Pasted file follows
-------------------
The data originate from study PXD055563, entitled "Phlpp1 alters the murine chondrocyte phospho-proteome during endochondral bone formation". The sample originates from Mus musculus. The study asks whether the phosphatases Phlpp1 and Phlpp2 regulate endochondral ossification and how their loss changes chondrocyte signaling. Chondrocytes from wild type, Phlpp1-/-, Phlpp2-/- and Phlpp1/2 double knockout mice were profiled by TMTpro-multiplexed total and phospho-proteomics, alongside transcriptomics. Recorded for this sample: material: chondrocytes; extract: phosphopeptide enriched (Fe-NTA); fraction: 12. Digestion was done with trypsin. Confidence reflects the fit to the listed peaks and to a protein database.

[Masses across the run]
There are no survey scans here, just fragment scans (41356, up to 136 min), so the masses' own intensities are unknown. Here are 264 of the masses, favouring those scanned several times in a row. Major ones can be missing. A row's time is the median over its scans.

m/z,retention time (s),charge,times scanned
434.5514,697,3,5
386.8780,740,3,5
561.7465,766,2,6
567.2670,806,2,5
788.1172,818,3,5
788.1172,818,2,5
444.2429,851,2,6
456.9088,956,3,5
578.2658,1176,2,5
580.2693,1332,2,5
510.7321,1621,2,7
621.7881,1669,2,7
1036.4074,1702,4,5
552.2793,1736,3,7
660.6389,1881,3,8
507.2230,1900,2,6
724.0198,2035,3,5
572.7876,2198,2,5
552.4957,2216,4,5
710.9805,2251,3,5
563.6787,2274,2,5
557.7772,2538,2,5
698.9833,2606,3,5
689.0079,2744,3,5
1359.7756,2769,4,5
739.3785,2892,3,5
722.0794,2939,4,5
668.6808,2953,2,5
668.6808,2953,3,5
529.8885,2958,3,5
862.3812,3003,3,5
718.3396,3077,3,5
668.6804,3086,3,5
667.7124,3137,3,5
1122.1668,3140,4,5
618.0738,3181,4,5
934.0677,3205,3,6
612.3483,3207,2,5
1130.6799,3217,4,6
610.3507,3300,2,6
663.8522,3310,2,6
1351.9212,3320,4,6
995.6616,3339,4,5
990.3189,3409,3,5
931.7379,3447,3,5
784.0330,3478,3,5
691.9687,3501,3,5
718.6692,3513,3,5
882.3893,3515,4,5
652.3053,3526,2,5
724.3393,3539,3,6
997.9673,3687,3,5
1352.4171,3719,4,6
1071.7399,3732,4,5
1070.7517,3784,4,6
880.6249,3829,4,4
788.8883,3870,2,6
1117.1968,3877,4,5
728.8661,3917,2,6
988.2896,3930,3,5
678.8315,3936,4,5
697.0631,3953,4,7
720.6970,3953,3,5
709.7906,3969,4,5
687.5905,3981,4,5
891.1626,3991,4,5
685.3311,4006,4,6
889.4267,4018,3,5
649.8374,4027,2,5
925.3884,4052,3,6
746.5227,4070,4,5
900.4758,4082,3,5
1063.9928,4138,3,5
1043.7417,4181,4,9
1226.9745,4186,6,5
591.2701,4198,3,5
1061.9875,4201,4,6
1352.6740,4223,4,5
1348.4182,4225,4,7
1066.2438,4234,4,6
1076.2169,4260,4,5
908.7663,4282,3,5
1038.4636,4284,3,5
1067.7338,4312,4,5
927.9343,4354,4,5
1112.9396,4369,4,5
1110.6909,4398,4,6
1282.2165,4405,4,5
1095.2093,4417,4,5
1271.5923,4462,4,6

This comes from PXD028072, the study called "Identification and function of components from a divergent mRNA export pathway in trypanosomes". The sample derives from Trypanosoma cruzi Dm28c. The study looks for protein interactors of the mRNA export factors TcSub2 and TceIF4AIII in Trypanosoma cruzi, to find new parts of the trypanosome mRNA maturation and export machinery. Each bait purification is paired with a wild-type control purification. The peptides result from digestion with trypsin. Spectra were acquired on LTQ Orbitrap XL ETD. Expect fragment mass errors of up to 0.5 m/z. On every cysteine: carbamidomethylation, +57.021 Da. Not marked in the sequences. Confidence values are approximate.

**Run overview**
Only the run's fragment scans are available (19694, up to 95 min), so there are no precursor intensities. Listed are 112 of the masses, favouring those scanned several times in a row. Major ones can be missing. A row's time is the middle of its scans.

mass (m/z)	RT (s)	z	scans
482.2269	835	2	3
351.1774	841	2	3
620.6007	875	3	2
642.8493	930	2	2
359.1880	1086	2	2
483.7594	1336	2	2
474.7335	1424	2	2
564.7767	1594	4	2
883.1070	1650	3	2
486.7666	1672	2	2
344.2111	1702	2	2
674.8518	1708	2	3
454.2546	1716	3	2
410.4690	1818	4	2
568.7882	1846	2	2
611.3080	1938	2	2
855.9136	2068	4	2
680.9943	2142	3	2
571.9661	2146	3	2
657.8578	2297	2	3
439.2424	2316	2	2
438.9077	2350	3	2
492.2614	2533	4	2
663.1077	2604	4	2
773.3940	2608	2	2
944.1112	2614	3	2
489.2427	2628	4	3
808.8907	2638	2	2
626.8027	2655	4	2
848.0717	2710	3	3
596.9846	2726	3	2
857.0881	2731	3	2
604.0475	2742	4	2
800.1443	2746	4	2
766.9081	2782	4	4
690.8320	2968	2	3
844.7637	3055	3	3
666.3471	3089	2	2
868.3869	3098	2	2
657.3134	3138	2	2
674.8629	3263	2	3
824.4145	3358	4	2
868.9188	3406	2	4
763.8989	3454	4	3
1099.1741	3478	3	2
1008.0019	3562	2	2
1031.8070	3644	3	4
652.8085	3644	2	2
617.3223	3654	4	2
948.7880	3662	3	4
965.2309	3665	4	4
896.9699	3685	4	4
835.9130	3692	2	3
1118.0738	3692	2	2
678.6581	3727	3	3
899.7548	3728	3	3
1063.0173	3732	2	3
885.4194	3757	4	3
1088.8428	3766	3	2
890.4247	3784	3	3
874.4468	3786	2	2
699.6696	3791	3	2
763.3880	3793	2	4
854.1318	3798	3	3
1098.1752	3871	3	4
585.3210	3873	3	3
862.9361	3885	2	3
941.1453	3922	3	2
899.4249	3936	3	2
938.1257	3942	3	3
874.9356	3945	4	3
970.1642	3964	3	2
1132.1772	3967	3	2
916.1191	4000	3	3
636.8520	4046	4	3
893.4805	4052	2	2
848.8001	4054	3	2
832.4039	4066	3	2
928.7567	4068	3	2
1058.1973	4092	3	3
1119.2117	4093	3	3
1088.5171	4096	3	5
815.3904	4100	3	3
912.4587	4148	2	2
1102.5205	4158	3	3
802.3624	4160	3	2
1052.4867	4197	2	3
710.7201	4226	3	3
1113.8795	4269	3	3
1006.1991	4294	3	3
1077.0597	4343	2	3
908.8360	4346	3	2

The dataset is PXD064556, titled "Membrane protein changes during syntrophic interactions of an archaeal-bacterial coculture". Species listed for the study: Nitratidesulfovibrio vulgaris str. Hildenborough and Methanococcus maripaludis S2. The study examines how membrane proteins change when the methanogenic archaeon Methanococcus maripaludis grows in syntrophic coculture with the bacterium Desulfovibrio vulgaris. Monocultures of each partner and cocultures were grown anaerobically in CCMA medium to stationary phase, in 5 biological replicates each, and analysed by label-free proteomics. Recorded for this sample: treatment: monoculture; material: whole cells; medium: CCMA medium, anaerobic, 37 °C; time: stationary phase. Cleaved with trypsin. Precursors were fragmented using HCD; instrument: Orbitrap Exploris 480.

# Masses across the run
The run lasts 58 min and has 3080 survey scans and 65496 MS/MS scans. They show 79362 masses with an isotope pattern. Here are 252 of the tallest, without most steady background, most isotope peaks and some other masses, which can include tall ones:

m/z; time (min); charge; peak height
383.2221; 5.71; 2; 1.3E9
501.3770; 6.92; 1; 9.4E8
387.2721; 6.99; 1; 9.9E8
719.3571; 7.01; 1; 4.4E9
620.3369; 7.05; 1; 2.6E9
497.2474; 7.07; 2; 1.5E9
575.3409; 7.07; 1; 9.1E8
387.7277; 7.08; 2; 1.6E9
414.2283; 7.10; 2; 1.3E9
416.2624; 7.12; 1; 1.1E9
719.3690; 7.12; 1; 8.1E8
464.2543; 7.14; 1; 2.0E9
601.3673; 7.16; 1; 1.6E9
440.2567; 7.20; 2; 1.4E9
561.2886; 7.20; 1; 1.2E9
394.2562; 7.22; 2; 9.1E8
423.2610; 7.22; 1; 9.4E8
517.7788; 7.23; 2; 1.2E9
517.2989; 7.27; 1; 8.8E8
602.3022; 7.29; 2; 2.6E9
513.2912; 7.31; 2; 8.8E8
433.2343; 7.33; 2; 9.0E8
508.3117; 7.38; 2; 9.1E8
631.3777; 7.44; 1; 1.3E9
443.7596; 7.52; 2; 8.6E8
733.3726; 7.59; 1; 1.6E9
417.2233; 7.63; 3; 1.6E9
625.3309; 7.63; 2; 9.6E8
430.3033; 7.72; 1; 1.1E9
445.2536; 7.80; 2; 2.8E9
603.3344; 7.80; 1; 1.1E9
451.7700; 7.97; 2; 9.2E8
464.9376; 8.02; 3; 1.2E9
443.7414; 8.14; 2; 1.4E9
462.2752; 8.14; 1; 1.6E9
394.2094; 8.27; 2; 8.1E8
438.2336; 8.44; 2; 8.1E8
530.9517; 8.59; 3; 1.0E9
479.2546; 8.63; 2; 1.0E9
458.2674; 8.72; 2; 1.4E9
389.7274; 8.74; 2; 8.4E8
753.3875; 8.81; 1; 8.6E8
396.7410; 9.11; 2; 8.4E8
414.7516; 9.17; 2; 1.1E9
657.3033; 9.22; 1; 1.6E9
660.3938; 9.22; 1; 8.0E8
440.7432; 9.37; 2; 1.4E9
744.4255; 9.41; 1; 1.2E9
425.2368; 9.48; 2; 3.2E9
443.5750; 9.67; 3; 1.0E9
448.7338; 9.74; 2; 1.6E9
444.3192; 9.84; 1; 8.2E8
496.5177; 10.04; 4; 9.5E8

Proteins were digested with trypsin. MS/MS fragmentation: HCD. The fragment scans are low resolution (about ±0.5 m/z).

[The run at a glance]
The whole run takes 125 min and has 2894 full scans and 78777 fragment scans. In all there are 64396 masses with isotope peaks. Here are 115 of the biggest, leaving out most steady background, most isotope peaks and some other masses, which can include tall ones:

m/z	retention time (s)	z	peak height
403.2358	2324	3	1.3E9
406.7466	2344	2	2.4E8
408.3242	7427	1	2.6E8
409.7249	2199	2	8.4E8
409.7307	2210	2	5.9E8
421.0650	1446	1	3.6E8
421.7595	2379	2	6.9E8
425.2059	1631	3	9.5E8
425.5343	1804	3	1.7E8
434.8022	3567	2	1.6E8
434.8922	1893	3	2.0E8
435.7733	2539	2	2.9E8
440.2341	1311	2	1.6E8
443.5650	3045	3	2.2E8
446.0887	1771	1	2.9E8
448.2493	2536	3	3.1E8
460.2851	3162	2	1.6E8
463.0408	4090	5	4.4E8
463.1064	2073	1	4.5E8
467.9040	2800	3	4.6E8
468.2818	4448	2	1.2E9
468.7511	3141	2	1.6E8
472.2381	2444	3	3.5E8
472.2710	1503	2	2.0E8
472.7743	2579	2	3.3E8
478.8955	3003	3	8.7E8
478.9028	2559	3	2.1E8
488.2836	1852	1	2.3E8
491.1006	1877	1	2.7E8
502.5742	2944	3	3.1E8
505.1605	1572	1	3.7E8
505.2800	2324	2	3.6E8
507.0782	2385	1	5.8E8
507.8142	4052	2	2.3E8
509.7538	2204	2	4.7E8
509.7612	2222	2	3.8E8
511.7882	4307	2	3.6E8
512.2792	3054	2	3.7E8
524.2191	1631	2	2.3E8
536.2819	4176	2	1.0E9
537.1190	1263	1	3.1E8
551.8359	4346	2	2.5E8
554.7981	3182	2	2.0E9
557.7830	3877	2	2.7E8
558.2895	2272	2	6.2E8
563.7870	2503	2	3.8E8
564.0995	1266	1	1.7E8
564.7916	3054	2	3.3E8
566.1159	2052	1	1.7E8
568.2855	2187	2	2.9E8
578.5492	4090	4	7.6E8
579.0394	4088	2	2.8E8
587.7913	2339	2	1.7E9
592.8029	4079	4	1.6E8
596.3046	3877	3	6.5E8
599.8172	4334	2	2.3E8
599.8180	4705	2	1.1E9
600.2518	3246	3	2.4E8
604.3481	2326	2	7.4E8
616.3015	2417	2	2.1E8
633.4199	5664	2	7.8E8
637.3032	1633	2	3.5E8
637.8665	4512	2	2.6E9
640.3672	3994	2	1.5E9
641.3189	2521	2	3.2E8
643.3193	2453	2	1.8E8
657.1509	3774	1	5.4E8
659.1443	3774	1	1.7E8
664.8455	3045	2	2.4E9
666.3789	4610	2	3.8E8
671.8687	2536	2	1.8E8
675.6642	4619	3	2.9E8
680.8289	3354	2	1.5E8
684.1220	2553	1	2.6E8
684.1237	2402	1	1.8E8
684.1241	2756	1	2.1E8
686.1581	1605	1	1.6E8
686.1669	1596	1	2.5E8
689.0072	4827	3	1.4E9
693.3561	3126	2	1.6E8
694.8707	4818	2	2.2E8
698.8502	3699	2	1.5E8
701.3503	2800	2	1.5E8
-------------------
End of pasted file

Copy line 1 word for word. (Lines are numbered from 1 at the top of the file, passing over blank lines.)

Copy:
The data originate from study PXD055563, entitled "Phlpp1 alters the murine chondrocyte phospho-proteome during endochondral bone formation". The sample originates from Mus musculus. The study asks whether the phosphatases Phlpp1 and Phlpp2 regulate endochondral ossification and how their loss changes chondrocyte signaling. Chondrocytes from wild type, Phlpp1-/-, Phlpp2-/- and Phlpp1/2 double knockout mice were profiled by TMTpro-multiplexed total and phospho-proteomics, alongside transcriptomics. Recorded for this sample: material: chondrocytes; extract: phosphopeptide enriched (Fe-NTA); fraction: 12. Digestion was done with trypsin. Confidence reflects the fit to the listed peaks and to a protein database.